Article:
Multiple system atrophy (MSA) is a progressive disorder of the nervous system. The neurodegenerative disease is characterized by symptoms that affect movement and the autonomic nervous system. The autonomic nervous system is responsible for involuntary actions like digestion and blood pressure regulation. The symptoms progress as different kinds of nerve cells within the spinal cord and brain lose their function and die. The disease is rare and estimated to affect only fifteen to fifty thousand individuals in the United States.
The symptoms usually appear when an individual is in their fifties. Eventually, symptoms lead to a patient being bedridden because they no longer have motor function. Patients with multiple system atrophy might die suddenly from respiratory or cardiac problems.
Balance And Posture Issues
There are two main types of multiple system atrophy: Parkinsonian and cerebellar. The cerebellar type is the less common of the two. The typical symptoms involve issues with muscle coordination, otherwise known as ataxia, which can be a symptom of an overarching disease or exist by itself. This condition, like multiple system atrophy, is a degenerative disease affecting the nervous system. Patients with ataxia may look like they're drunk: their speech may be slurred, and they may stumble or fall.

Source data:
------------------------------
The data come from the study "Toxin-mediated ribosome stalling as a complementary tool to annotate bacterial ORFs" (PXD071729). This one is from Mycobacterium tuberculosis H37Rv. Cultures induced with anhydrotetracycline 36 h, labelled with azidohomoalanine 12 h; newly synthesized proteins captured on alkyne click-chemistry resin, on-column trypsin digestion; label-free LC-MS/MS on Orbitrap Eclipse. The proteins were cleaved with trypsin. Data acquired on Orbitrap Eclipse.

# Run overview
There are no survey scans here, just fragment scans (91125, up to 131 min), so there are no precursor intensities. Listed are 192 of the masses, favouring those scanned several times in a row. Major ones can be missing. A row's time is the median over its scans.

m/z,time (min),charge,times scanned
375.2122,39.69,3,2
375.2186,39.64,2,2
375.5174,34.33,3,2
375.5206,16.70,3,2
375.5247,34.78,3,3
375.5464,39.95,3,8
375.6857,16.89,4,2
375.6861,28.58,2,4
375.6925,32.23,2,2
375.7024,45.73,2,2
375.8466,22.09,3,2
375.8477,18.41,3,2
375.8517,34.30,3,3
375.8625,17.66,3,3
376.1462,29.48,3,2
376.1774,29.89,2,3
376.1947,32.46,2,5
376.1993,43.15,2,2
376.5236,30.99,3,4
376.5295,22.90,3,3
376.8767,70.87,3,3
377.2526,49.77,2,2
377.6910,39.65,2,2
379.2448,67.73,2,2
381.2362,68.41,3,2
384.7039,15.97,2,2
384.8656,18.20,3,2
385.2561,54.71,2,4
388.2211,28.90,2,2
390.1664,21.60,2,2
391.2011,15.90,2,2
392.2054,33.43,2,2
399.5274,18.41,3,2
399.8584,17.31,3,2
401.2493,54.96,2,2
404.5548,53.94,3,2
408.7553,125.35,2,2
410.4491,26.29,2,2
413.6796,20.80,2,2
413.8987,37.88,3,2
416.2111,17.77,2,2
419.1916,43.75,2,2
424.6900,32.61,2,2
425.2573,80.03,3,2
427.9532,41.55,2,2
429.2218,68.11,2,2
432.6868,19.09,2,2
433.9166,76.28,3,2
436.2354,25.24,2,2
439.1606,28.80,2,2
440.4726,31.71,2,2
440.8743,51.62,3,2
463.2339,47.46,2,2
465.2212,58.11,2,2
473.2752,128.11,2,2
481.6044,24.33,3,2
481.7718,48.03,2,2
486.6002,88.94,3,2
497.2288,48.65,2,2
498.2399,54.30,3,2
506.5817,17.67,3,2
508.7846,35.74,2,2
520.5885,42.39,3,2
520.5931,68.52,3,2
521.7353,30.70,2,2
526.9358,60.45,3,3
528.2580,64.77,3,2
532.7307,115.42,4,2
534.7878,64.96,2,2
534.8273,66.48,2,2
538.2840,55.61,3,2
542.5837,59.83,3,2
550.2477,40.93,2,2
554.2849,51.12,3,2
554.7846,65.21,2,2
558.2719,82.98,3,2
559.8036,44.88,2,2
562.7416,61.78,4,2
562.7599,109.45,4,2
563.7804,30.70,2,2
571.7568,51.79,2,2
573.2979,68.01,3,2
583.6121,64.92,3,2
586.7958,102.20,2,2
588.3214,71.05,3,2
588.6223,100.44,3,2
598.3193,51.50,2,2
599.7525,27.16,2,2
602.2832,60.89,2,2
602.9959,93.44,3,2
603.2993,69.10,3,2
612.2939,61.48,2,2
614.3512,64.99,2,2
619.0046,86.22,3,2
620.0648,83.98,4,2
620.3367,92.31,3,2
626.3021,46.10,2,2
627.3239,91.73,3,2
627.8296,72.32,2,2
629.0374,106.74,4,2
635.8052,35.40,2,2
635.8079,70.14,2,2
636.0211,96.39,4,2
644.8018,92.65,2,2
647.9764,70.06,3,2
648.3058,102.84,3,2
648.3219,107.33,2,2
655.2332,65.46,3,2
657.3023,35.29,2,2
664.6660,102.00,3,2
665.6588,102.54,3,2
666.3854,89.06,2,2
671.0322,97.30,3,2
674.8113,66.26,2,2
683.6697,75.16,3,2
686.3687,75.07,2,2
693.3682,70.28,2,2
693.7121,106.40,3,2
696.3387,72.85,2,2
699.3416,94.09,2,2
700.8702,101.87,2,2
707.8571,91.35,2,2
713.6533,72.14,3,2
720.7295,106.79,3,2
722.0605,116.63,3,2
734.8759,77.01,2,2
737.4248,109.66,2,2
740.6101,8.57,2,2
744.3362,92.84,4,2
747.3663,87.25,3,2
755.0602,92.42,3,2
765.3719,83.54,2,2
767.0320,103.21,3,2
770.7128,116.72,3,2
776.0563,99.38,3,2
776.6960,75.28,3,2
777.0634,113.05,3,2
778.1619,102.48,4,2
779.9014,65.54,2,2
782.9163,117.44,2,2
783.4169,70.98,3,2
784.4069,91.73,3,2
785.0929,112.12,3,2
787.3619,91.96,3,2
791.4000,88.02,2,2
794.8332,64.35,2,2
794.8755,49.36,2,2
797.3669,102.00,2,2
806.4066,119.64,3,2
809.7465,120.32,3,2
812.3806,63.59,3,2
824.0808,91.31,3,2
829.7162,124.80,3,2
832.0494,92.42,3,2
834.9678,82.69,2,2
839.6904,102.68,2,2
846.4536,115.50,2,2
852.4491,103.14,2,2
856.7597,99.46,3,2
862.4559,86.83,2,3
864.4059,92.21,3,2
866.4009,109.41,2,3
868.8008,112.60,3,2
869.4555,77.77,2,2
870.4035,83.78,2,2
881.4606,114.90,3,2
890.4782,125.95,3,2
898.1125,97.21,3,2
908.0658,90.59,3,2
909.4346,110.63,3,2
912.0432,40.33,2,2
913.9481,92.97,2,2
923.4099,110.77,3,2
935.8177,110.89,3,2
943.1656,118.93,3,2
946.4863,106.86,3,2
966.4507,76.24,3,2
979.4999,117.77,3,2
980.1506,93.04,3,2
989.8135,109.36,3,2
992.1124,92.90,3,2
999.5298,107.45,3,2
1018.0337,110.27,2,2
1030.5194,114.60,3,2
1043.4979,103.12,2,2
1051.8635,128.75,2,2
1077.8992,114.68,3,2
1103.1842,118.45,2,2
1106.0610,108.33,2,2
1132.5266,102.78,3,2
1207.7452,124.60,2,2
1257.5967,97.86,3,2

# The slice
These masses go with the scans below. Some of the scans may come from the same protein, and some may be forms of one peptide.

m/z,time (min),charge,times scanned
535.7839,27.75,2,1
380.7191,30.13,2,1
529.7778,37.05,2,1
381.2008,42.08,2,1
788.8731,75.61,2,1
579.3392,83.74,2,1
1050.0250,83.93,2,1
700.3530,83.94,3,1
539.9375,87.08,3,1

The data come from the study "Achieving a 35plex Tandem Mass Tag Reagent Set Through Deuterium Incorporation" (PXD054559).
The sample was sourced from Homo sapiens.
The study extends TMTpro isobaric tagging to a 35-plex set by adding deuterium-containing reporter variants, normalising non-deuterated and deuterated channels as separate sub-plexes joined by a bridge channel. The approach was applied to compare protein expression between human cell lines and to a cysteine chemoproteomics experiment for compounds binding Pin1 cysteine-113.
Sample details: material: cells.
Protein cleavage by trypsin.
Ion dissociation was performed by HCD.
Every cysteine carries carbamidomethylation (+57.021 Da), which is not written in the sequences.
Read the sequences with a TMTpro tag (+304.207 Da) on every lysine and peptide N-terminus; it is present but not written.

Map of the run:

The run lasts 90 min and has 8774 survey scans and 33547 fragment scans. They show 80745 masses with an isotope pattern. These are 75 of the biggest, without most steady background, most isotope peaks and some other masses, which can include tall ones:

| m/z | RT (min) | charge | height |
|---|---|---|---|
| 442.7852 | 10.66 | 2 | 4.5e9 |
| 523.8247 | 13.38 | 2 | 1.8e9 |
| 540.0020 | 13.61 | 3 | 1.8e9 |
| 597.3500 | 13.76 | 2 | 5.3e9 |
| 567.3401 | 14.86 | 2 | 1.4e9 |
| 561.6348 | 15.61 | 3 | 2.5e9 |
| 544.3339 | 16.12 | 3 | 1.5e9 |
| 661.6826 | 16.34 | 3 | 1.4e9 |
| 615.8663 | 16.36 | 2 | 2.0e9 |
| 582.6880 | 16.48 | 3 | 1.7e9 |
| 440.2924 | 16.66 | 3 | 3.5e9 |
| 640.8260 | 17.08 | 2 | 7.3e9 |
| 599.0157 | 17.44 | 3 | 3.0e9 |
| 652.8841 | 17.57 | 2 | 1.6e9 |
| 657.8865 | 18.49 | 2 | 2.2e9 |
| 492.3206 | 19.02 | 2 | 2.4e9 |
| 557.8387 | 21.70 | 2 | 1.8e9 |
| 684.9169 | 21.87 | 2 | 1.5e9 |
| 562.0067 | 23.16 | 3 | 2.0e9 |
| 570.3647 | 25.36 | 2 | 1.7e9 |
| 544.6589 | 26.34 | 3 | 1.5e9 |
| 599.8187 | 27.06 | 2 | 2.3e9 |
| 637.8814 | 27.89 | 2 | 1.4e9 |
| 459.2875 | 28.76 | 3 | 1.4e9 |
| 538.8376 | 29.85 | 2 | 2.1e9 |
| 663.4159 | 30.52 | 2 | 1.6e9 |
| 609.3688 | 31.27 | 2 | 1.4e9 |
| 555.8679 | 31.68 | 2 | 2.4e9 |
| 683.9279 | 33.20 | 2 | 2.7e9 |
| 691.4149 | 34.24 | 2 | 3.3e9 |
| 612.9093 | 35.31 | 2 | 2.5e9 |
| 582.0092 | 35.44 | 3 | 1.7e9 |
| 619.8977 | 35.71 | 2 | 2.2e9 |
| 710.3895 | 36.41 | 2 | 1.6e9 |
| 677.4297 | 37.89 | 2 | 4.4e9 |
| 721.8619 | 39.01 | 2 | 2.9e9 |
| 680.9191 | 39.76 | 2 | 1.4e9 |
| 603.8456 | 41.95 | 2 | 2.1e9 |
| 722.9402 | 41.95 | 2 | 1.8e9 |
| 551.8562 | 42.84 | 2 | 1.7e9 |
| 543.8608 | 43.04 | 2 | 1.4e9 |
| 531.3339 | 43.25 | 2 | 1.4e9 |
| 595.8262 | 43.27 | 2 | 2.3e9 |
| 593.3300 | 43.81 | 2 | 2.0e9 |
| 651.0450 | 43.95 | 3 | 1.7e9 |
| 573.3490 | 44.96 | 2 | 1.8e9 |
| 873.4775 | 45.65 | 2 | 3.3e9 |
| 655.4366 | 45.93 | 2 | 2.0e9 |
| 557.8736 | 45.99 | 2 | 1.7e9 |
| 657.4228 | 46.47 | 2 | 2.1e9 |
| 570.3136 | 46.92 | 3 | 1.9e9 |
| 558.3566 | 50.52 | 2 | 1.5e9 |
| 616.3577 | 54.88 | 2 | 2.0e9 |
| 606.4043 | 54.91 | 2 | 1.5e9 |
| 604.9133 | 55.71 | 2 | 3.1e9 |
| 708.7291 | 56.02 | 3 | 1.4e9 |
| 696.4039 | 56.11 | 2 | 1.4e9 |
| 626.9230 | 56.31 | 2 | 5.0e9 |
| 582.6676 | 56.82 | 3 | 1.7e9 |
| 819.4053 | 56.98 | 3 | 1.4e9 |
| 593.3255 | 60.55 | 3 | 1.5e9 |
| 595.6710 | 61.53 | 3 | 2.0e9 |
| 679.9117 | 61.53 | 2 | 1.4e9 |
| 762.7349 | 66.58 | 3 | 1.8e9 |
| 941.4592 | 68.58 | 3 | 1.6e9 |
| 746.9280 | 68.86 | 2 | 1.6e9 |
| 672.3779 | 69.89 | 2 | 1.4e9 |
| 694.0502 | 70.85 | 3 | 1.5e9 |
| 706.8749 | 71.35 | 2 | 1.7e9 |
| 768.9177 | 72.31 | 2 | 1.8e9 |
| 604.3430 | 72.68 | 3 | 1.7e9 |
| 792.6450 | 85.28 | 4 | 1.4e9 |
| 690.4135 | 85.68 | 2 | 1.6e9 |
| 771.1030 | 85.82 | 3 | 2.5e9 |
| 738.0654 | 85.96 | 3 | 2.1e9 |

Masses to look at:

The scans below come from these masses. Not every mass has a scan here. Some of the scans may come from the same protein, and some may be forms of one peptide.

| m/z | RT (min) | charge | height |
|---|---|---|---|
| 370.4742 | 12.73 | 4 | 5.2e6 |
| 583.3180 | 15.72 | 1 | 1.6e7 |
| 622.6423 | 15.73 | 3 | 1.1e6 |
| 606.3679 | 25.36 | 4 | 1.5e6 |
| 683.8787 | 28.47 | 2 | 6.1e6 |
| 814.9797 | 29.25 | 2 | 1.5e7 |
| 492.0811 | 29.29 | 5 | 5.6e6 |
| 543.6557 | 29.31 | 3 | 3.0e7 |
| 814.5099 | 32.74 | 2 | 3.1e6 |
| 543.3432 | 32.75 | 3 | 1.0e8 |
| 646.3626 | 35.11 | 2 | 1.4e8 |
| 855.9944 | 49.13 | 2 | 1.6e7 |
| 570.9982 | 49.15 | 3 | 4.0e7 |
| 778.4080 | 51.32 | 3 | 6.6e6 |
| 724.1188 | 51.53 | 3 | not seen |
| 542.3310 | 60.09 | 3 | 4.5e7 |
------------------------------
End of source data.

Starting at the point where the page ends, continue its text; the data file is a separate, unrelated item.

These balance and posture issues occur because the nerves in the cerebellum degenerate. The cerebellum is the portion of the brain that coordinates muscle movements. An individual's gait may be unsteady, and they may have trouble keeping their balance. In addition, patients may have difficulty chewing or swallowing. Balance and posture issues can also occur in the Parkinsonian type of multiple system atrophy. It's very difficult to distinguish this disease from Parkinson's disease at first.